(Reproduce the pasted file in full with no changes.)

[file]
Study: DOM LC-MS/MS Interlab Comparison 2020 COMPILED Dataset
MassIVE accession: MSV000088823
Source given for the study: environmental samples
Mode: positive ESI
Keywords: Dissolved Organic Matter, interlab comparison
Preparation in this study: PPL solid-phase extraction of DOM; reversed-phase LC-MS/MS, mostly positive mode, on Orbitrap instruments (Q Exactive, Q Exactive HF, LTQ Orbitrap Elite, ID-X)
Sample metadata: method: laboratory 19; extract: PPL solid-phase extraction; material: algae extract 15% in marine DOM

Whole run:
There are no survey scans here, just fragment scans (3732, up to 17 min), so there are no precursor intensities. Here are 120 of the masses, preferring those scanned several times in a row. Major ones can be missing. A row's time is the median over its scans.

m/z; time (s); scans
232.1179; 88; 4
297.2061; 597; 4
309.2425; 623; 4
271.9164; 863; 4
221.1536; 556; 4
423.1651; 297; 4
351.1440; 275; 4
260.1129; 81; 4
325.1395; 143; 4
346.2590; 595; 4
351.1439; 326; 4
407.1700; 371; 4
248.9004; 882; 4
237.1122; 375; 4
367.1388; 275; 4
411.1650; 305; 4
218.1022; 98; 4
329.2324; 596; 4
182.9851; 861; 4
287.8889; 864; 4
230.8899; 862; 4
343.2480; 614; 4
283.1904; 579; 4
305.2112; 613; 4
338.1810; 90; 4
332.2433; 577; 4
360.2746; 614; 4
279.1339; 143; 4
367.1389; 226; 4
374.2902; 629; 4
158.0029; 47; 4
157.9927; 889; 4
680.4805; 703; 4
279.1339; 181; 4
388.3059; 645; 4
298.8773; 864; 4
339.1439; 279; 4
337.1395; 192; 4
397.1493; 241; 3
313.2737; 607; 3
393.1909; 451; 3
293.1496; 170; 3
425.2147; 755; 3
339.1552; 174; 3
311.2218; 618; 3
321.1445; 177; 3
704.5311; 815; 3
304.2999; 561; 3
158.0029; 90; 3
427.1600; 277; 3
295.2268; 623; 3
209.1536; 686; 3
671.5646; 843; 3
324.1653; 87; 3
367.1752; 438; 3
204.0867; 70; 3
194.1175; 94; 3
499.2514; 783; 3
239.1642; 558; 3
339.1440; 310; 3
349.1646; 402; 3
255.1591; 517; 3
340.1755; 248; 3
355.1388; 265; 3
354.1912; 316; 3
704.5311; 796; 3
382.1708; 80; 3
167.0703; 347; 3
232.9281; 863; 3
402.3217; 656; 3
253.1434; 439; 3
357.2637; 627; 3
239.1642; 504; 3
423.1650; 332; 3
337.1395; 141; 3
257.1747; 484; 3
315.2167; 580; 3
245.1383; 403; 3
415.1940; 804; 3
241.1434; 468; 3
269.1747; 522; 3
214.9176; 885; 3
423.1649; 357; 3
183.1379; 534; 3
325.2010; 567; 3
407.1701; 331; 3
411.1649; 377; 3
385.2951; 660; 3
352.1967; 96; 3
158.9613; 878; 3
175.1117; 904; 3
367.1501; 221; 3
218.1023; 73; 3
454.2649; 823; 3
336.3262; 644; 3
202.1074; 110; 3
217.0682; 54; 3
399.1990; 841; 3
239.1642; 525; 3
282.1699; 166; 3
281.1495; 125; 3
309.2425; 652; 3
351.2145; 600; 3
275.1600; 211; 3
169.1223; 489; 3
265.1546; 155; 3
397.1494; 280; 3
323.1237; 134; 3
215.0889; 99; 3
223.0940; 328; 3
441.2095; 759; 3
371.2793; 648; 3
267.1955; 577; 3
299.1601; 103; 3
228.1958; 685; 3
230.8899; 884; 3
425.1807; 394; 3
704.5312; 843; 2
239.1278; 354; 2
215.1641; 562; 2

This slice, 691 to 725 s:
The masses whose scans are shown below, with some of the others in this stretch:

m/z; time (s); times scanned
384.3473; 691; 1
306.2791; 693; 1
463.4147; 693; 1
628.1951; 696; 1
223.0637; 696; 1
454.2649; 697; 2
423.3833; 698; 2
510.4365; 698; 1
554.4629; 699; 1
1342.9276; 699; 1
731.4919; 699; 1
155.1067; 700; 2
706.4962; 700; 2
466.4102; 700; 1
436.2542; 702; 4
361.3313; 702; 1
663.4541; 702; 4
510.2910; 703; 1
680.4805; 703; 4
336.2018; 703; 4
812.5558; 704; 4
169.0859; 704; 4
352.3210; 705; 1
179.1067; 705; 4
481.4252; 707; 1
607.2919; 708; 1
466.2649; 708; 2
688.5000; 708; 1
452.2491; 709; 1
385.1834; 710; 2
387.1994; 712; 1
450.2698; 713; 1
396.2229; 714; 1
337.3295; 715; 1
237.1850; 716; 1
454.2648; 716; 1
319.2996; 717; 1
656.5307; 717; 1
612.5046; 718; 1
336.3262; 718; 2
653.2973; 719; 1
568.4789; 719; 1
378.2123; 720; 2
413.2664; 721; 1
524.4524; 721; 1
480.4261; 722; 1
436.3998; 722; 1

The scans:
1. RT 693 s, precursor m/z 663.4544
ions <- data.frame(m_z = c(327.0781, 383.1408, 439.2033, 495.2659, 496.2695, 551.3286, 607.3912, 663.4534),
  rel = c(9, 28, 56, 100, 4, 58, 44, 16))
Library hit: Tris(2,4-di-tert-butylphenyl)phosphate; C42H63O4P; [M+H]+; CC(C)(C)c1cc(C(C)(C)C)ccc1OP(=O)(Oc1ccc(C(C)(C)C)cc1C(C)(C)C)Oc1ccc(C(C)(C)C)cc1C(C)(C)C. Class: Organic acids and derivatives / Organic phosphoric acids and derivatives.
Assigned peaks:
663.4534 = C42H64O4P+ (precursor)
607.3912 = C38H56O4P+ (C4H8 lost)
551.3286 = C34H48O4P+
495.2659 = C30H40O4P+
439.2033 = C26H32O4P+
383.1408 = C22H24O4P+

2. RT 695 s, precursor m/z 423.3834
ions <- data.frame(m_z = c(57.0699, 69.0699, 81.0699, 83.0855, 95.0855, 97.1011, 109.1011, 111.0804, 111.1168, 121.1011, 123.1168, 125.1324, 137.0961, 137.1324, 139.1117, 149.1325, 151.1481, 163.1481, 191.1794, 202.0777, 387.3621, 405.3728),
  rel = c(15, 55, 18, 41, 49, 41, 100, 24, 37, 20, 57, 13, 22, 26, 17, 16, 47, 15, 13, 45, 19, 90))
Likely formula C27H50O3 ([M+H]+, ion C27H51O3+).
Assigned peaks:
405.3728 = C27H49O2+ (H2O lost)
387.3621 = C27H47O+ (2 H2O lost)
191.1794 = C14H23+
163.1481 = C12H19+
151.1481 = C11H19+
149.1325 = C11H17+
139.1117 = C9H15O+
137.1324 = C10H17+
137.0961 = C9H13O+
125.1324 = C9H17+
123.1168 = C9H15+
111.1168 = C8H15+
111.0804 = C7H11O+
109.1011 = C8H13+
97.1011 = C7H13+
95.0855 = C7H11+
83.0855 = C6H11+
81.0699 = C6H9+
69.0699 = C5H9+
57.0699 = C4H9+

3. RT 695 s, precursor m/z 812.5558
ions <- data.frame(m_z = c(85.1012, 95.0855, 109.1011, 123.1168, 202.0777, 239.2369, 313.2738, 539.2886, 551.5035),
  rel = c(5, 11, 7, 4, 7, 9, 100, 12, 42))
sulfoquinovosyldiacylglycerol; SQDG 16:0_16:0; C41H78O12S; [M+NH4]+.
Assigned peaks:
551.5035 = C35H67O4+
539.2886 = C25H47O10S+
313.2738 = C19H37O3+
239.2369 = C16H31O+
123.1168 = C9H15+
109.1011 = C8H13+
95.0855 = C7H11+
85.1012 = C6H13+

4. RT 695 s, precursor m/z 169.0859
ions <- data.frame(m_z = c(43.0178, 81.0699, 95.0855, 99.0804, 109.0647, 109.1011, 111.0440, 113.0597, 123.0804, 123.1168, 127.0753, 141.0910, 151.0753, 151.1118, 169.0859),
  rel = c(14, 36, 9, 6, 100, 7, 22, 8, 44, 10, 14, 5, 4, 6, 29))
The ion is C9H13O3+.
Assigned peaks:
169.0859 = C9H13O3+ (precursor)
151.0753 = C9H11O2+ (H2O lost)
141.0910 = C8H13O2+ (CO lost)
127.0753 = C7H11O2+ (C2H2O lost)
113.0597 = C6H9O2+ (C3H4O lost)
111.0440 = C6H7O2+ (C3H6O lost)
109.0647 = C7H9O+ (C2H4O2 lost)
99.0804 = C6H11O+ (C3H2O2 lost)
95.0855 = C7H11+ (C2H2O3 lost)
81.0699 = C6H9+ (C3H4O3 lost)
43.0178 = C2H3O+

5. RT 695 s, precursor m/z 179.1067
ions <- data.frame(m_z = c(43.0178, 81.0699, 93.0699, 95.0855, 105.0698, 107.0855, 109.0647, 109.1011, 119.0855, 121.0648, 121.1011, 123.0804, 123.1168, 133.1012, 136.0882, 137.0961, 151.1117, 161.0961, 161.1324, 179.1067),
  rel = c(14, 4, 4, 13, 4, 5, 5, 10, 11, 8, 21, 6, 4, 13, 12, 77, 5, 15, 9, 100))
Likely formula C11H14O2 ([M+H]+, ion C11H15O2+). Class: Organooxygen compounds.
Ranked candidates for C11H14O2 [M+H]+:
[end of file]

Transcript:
Study: DOM LC-MS/MS Interlab Comparison 2020 COMPILED Dataset
MassIVE accession: MSV000088823
Source given for the study: environmental samples
Mode: positive ESI
Keywords: Dissolved Organic Matter, interlab comparison
Preparation in this study: PPL solid-phase extraction of DOM; reversed-phase LC-MS/MS, mostly positive mode, on Orbitrap instruments (Q Exactive, Q Exactive HF, LTQ Orbitrap Elite, ID-X)
Sample metadata: method: laboratory 19; extract: PPL solid-phase extraction; material: algae extract 15% in marine DOM

Whole run:
There are no survey scans here, just fragment scans (3732, up to 17 min), so there are no precursor intensities. Here are 120 of the masses, preferring those scanned several times in a row. Major ones can be missing. A row's time is the median over its scans.

m/z; time (s); scans
232.1179; 88; 4
297.2061; 597; 4
309.2425; 623; 4
271.9164; 863; 4
221.1536; 556; 4
423.1651; 297; 4
351.1440; 275; 4
260.1129; 81; 4
325.1395; 143; 4
346.2590; 595; 4
351.1439; 326; 4
407.1700; 371; 4
248.9004; 882; 4
237.1122; 375; 4
367.1388; 275; 4
411.1650; 305; 4
218.1022; 98; 4
329.2324; 596; 4
182.9851; 861; 4
287.8889; 864; 4
230.8899; 862; 4
343.2480; 614; 4
283.1904; 579; 4
305.2112; 613; 4
338.1810; 90; 4
332.2433; 577; 4
360.2746; 614; 4
279.1339; 143; 4
367.1389; 226; 4
374.2902; 629; 4
158.0029; 47; 4
157.9927; 889; 4
680.4805; 703; 4
279.1339; 181; 4
388.3059; 645; 4
298.8773; 864; 4
339.1439; 279; 4
337.1395; 192; 4
397.1493; 241; 3
313.2737; 607; 3
393.1909; 451; 3
293.1496; 170; 3
425.2147; 755; 3
339.1552; 174; 3
311.2218; 618; 3
321.1445; 177; 3
704.5311; 815; 3
304.2999; 561; 3
158.0029; 90; 3
427.1600; 277; 3
295.2268; 623; 3
209.1536; 686; 3
671.5646; 843; 3
324.1653; 87; 3
367.1752; 438; 3
204.0867; 70; 3
194.1175; 94; 3
499.2514; 783; 3
239.1642; 558; 3
339.1440; 310; 3
349.1646; 402; 3
255.1591; 517; 3
340.1755; 248; 3
355.1388; 265; 3
354.1912; 316; 3
704.5311; 796; 3
382.1708; 80; 3
167.0703; 347; 3
232.9281; 863; 3
402.3217; 656; 3
253.1434; 439; 3
357.2637; 627; 3
239.1642; 504; 3
423.1650; 332; 3
337.1395; 141; 3
257.1747; 484; 3
315.2167; 580; 3
245.1383; 403; 3
415.1940; 804; 3
241.1434; 468; 3
269.1747; 522; 3
214.9176; 885; 3
423.1649; 357; 3
183.1379; 534; 3
325.2010; 567; 3
407.1701; 331; 3
411.1649; 377; 3
385.2951; 660; 3
352.1967; 96; 3
158.9613; 878; 3
175.1117; 904; 3
367.1501; 221; 3
218.1023; 73; 3
454.2649; 823; 3
336.3262; 644; 3
202.1074; 110; 3
217.0682; 54; 3
399.1990; 841; 3
239.1642; 525; 3
282.1699; 166; 3
281.1495; 125; 3
309.2425; 652; 3
351.2145; 600; 3
275.1600; 211; 3
169.1223; 489; 3
265.1546; 155; 3
397.1494; 280; 3
323.1237; 134; 3
215.0889; 99; 3
223.0940; 328; 3
441.2095; 759; 3
371.2793; 648; 3
267.1955; 577; 3
299.1601; 103; 3
228.1958; 685; 3
230.8899; 884; 3
425.1807; 394; 3
704.5312; 843; 2
239.1278; 354; 2
215.1641; 562; 2

This slice, 691 to 725 s:
The masses whose scans are shown below, with some of the others in this stretch:

m/z; time (s); times scanned
384.3473; 691; 1
306.2791; 693; 1
463.4147; 693; 1
628.1951; 696; 1
223.0637; 696; 1
454.2649; 697; 2
423.3833; 698; 2
510.4365; 698; 1
554.4629; 699; 1
1342.9276; 699; 1
731.4919; 699; 1
155.1067; 700; 2
706.4962; 700; 2
466.4102; 700; 1
436.2542; 702; 4
361.3313; 702; 1
663.4541; 702; 4
510.2910; 703; 1
680.4805; 703; 4
336.2018; 703; 4
812.5558; 704; 4
169.0859; 704; 4
352.3210; 705; 1
179.1067; 705; 4
481.4252; 707; 1
607.2919; 708; 1
466.2649; 708; 2
688.5000; 708; 1
452.2491; 709; 1
385.1834; 710; 2
387.1994; 712; 1
450.2698; 713; 1
396.2229; 714; 1
337.3295; 715; 1
237.1850; 716; 1
454.2648; 716; 1
319.2996; 717; 1
656.5307; 717; 1
612.5046; 718; 1
336.3262; 718; 2
653.2973; 719; 1
568.4789; 719; 1
378.2123; 720; 2
413.2664; 721; 1
524.4524; 721; 1
480.4261; 722; 1
436.3998; 722; 1

The scans:
1. RT 693 s, precursor m/z 663.4544
ions <- data.frame(m_z = c(327.0781, 383.1408, 439.2033, 495.2659, 496.2695, 551.3286, 607.3912, 663.4534),
  rel = c(9, 28, 56, 100, 4, 58, 44, 16))
Library hit: Tris(2,4-di-tert-butylphenyl)phosphate; C42H63O4P; [M+H]+; CC(C)(C)c1cc(C(C)(C)C)ccc1OP(=O)(Oc1ccc(C(C)(C)C)cc1C(C)(C)C)Oc1ccc(C(C)(C)C)cc1C(C)(C)C. Class: Organic acids and derivatives / Organic phosphoric acids and derivatives.
Assigned peaks:
663.4534 = C42H64O4P+ (precursor)
607.3912 = C38H56O4P+ (C4H8 lost)
551.3286 = C34H48O4P+
495.2659 = C30H40O4P+
439.2033 = C26H32O4P+
383.1408 = C22H24O4P+

2. RT 695 s, precursor m/z 423.3834
ions <- data.frame(m_z = c(57.0699, 69.0699, 81.0699, 83.0855, 95.0855, 97.1011, 109.1011, 111.0804, 111.1168, 121.1011, 123.1168, 125.1324, 137.0961, 137.1324, 139.1117, 149.1325, 151.1481, 163.1481, 191.1794, 202.0777, 387.3621, 405.3728),
  rel = c(15, 55, 18, 41, 49, 41, 100, 24, 37, 20, 57, 13, 22, 26, 17, 16, 47, 15, 13, 45, 19, 90))
Likely formula C27H50O3 ([M+H]+, ion C27H51O3+).
Assigned peaks:
405.3728 = C27H49O2+ (H2O lost)
387.3621 = C27H47O+ (2 H2O lost)
191.1794 = C14H23+
163.1481 = C12H19+
151.1481 = C11H19+
149.1325 = C11H17+
139.1117 = C9H15O+
137.1324 = C10H17+
137.0961 = C9H13O+
125.1324 = C9H17+
123.1168 = C9H15+
111.1168 = C8H15+
111.0804 = C7H11O+
109.1011 = C8H13+
97.1011 = C7H13+
95.0855 = C7H11+
83.0855 = C6H11+
81.0699 = C6H9+
69.0699 = C5H9+
57.0699 = C4H9+

3. RT 695 s, precursor m/z 812.5558
ions <- data.frame(m_z = c(85.1012, 95.0855, 109.1011, 123.1168, 202.0777, 239.2369, 313.2738, 539.2886, 551.5035),
  rel = c(5, 11, 7, 4, 7, 9, 100, 12, 42))
sulfoquinovosyldiacylglycerol; SQDG 16:0_16:0; C41H78O12S; [M+NH4]+.
Assigned peaks:
551.5035 = C35H67O4+
539.2886 = C25H47O10S+
313.2738 = C19H37O3+
239.2369 = C16H31O+
123.1168 = C9H15+
109.1011 = C8H13+
95.0855 = C7H11+
85.1012 = C6H13+

4. RT 695 s, precursor m/z 169.0859
ions <- data.frame(m_z = c(43.0178, 81.0699, 95.0855, 99.0804, 109.0647, 109.1011, 111.0440, 113.0597, 123.0804, 123.1168, 127.0753, 141.0910, 151.0753, 151.1118, 169.0859),
  rel = c(14, 36, 9, 6, 100, 7, 22, 8, 44, 10, 14, 5, 4, 6, 29))
The ion is C9H13O3+.
Assigned peaks:
169.0859 = C9H13O3+ (precursor)
151.0753 = C9H11O2+ (H2O lost)
141.0910 = C8H13O2+ (CO lost)
127.0753 = C7H11O2+ (C2H2O lost)
113.0597 = C6H9O2+ (C3H4O lost)
111.0440 = C6H7O2+ (C3H6O lost)
109.0647 = C7H9O+ (C2H4O2 lost)
99.0804 = C6H11O+ (C3H2O2 lost)
95.0855 = C7H11+ (C2H2O3 lost)
81.0699 = C6H9+ (C3H4O3 lost)
43.0178 = C2H3O+

5. RT 695 s, precursor m/z 179.1067
ions <- data.frame(m_z = c(43.0178, 81.0699, 93.0699, 95.0855, 105.0698, 107.0855, 109.0647, 109.1011, 119.0855, 121.0648, 121.1011, 123.0804, 123.1168, 133.1012, 136.0882, 137.0961, 151.1117, 161.0961, 161.1324, 179.1067),
  rel = c(14, 4, 4, 13, 4, 5, 5, 10, 11, 8, 21, 6, 4, 13, 12, 77, 5, 15, 9, 100))
Likely formula C11H14O2 ([M+H]+, ion C11H15O2+). Class: Organooxygen compounds.
Ranked candidates for C11H14O2 [M+H]+: